Is heart attack in young women more common than you think? For the longest time, heart attacks have been thought of as an old man’s disease. But the fact is—Heart disease is the leading cause of death for women in the United States, killing about one in every four women.  Aside from that, it has become more common in young women.
A heart attack can be a fatal incident that is caused by an interruption in the blood flow to the heart. Despite an increase in awareness over the past decade, only 54% of women recognize that heart disease is their number 1 killer.  Young women, in particular, ignore the early signs of a heart attack and delay in taking tests that can potentially save their life.
Women’s Symptoms Are Different From Men’s
It is a general misconception that heart attack symptoms are the same for men and women. A common symptom of a heart attack is a crushing chest pain that radiates down one arm. Young women, however, don’t always get such symptoms before getting an attack.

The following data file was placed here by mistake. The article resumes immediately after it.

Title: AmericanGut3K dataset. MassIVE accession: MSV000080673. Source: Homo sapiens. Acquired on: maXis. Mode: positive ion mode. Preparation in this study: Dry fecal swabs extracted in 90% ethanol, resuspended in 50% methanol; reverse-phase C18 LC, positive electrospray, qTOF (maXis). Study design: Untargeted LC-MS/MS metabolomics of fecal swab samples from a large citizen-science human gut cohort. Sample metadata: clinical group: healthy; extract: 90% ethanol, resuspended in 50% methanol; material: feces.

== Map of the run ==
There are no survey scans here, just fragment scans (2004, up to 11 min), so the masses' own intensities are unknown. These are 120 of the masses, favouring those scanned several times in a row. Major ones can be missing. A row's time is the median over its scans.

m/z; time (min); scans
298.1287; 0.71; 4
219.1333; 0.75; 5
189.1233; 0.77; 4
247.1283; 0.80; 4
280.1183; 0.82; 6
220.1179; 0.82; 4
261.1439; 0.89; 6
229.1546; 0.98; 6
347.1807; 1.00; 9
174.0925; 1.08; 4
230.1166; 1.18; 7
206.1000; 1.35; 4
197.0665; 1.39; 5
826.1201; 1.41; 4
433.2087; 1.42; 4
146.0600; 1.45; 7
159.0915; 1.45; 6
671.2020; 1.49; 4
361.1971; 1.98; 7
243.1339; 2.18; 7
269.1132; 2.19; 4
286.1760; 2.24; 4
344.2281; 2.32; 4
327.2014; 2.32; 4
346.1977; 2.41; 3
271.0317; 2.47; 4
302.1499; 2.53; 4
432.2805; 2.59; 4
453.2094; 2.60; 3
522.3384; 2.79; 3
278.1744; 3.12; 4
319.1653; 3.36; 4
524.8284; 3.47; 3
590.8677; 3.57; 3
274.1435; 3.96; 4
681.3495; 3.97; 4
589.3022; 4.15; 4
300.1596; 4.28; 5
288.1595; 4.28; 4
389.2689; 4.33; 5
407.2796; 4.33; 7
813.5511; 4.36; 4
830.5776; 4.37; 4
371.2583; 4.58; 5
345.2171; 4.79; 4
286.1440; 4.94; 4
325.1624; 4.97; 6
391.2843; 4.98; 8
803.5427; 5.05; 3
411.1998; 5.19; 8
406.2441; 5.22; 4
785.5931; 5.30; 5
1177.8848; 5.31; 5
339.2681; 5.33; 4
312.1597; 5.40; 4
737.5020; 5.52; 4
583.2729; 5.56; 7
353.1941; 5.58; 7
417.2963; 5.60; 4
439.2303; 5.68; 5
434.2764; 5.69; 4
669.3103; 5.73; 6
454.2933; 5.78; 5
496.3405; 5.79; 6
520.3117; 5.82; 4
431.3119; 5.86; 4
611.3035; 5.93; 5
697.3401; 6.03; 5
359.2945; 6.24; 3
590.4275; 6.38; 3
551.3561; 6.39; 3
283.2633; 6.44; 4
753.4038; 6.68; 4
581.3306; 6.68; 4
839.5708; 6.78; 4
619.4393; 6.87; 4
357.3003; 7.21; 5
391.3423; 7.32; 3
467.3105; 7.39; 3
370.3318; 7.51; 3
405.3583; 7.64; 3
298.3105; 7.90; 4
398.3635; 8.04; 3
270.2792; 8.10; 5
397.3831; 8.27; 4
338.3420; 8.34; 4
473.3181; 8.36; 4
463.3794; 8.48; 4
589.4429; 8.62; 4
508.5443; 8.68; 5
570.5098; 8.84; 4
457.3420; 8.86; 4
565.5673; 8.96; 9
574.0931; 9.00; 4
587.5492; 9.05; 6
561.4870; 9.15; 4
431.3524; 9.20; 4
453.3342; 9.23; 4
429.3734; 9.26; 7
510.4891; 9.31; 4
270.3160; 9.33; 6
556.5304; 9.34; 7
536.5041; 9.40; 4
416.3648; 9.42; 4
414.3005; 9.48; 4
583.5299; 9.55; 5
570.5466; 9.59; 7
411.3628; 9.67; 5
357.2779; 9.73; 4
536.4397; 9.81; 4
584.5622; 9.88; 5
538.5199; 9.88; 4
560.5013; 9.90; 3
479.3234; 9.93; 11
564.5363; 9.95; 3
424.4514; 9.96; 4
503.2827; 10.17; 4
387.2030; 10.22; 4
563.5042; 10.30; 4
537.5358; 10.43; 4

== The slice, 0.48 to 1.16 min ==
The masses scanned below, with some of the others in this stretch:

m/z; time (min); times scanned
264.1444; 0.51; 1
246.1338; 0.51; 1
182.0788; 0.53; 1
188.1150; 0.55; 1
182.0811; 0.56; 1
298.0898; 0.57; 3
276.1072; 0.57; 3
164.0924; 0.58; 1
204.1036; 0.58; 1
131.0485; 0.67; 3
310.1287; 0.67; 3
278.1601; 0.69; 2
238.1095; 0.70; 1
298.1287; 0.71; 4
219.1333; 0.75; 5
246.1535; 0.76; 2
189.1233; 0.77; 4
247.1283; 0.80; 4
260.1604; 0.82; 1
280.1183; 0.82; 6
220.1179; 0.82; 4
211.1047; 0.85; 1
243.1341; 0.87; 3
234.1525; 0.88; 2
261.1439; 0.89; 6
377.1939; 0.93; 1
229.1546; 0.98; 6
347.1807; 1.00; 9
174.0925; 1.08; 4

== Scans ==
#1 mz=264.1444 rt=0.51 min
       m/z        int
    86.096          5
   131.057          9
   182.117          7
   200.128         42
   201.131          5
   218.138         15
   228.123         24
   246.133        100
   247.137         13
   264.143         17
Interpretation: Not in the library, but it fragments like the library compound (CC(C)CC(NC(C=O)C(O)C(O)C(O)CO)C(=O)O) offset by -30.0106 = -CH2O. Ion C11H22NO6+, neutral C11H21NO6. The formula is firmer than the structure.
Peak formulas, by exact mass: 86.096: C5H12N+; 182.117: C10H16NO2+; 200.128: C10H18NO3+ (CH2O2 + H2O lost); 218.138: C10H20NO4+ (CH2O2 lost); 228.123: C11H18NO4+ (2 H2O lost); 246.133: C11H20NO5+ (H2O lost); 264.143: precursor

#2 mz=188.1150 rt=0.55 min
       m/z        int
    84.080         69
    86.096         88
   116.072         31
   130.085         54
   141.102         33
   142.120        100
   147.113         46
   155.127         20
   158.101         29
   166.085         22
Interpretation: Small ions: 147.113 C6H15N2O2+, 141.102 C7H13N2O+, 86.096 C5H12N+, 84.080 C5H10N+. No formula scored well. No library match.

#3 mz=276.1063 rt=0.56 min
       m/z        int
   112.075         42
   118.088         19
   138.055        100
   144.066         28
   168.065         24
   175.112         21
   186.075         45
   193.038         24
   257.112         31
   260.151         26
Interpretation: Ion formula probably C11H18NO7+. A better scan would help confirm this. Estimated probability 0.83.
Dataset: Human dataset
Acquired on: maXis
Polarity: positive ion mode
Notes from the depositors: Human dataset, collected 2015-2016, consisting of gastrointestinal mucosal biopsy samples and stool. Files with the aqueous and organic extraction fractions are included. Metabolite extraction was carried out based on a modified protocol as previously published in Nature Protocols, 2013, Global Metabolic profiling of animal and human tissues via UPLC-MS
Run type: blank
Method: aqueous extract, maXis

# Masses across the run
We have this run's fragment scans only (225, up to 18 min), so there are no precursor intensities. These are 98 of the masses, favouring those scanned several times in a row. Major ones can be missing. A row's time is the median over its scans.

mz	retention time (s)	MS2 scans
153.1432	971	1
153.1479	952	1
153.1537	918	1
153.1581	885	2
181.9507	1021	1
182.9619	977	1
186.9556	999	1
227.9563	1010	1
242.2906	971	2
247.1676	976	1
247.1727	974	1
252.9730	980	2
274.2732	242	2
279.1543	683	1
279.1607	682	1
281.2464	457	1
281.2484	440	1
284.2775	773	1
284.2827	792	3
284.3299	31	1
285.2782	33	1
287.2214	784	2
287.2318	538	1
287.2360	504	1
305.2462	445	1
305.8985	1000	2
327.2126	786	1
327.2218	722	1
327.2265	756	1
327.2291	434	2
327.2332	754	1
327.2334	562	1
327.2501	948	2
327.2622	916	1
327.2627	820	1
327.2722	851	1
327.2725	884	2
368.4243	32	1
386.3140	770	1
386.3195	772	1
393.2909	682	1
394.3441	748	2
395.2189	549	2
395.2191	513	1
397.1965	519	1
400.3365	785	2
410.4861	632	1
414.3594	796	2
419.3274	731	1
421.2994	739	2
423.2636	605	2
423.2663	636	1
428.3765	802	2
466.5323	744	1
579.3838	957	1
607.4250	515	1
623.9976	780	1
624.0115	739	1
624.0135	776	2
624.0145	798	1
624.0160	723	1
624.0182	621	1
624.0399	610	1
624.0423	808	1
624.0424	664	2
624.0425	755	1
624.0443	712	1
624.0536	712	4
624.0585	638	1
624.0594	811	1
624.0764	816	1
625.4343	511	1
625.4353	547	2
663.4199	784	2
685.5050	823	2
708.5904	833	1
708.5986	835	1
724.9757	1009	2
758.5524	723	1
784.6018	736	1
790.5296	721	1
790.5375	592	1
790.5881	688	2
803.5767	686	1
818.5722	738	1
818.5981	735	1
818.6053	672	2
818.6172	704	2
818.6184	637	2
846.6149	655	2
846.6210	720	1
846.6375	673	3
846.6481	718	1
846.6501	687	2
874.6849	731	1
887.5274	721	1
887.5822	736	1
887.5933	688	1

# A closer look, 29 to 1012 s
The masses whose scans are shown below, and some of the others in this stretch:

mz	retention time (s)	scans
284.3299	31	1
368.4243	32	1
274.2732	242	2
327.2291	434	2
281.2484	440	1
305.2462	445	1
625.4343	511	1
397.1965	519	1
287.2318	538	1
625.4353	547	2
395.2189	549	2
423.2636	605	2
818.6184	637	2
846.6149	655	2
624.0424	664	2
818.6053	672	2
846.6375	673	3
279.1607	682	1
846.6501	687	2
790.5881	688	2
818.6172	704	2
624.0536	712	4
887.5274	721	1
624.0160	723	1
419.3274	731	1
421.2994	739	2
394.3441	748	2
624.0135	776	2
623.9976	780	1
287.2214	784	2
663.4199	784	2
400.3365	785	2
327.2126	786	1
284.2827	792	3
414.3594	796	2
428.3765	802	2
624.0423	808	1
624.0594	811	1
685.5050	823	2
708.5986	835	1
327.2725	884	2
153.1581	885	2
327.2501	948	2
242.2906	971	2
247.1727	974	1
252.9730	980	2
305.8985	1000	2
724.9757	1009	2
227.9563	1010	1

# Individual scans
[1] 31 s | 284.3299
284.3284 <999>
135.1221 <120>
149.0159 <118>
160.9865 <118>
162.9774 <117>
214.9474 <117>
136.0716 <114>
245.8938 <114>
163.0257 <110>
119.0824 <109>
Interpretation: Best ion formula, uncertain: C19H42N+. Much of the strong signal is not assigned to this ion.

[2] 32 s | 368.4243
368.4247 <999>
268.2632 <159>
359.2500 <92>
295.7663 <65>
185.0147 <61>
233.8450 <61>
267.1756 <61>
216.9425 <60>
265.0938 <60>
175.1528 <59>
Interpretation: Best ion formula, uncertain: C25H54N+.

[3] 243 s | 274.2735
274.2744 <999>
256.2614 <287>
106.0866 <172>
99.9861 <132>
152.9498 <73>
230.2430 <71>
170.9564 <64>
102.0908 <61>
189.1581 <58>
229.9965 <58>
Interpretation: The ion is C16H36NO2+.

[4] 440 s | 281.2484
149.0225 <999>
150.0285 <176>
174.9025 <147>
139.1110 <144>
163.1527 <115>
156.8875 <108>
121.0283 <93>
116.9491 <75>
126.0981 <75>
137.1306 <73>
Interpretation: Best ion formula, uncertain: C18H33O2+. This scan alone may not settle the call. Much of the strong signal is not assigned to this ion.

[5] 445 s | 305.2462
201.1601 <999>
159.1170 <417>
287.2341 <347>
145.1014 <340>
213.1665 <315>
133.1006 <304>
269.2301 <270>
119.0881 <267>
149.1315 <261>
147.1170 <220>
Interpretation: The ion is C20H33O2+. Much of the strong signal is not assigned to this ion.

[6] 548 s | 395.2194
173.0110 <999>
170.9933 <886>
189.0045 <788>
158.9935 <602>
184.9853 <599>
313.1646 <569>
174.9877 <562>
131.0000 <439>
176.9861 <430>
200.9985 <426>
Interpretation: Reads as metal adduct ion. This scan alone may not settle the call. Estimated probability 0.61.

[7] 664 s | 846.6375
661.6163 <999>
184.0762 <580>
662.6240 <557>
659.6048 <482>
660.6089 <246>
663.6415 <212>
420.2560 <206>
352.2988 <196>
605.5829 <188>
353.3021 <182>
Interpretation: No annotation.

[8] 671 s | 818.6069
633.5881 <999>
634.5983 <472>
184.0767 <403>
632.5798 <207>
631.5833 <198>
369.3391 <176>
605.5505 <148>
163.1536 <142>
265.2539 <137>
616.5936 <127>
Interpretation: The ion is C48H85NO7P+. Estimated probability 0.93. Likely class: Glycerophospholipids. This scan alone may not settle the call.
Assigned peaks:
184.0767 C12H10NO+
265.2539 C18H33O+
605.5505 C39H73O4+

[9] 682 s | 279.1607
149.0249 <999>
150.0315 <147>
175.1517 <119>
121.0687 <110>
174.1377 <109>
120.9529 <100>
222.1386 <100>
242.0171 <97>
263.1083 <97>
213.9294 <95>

The first symptom in women is generally quite different than those that are usually associated with a heart attack. Women can experience symptoms such as arm, neck, jaw or back pain, shortness of breath, nausea or vomiting, dizziness or lightheartedness, cold sweats, unusual tiredness and trouble sleeping. It is one of the primary reasons why they don’t rush to the emergency room at the first sign of trouble. They associate their symptoms with other issues, such as heartburn, arthritis, or anxiety, and don’t seek help.
Early detection leads to better prevention. Therefore, getting these early signs of a heart attack diagnosed will reduce your chances of getting this fatal disease in the future!
Make your heart health your main priority.
- Mosca L, Mochari-Greenberger H, Dolor RJ, Newby LK, Robb KJ. Twelve-year follow-up of American women’s awareness of cardiovascular disease risk and barriers to heart health. Circulation: Cardiovascular Quality Outcomes. 2010;3:120-7.
- Jean C. McSweeney. “Women’s Early Warning Symptoms of Acute Myocardial Infarction”. Circulation. 2003; 108: 2619-2623 November 3, 2003. doi: 10.1161/01.CIR.0000097116.29625.7C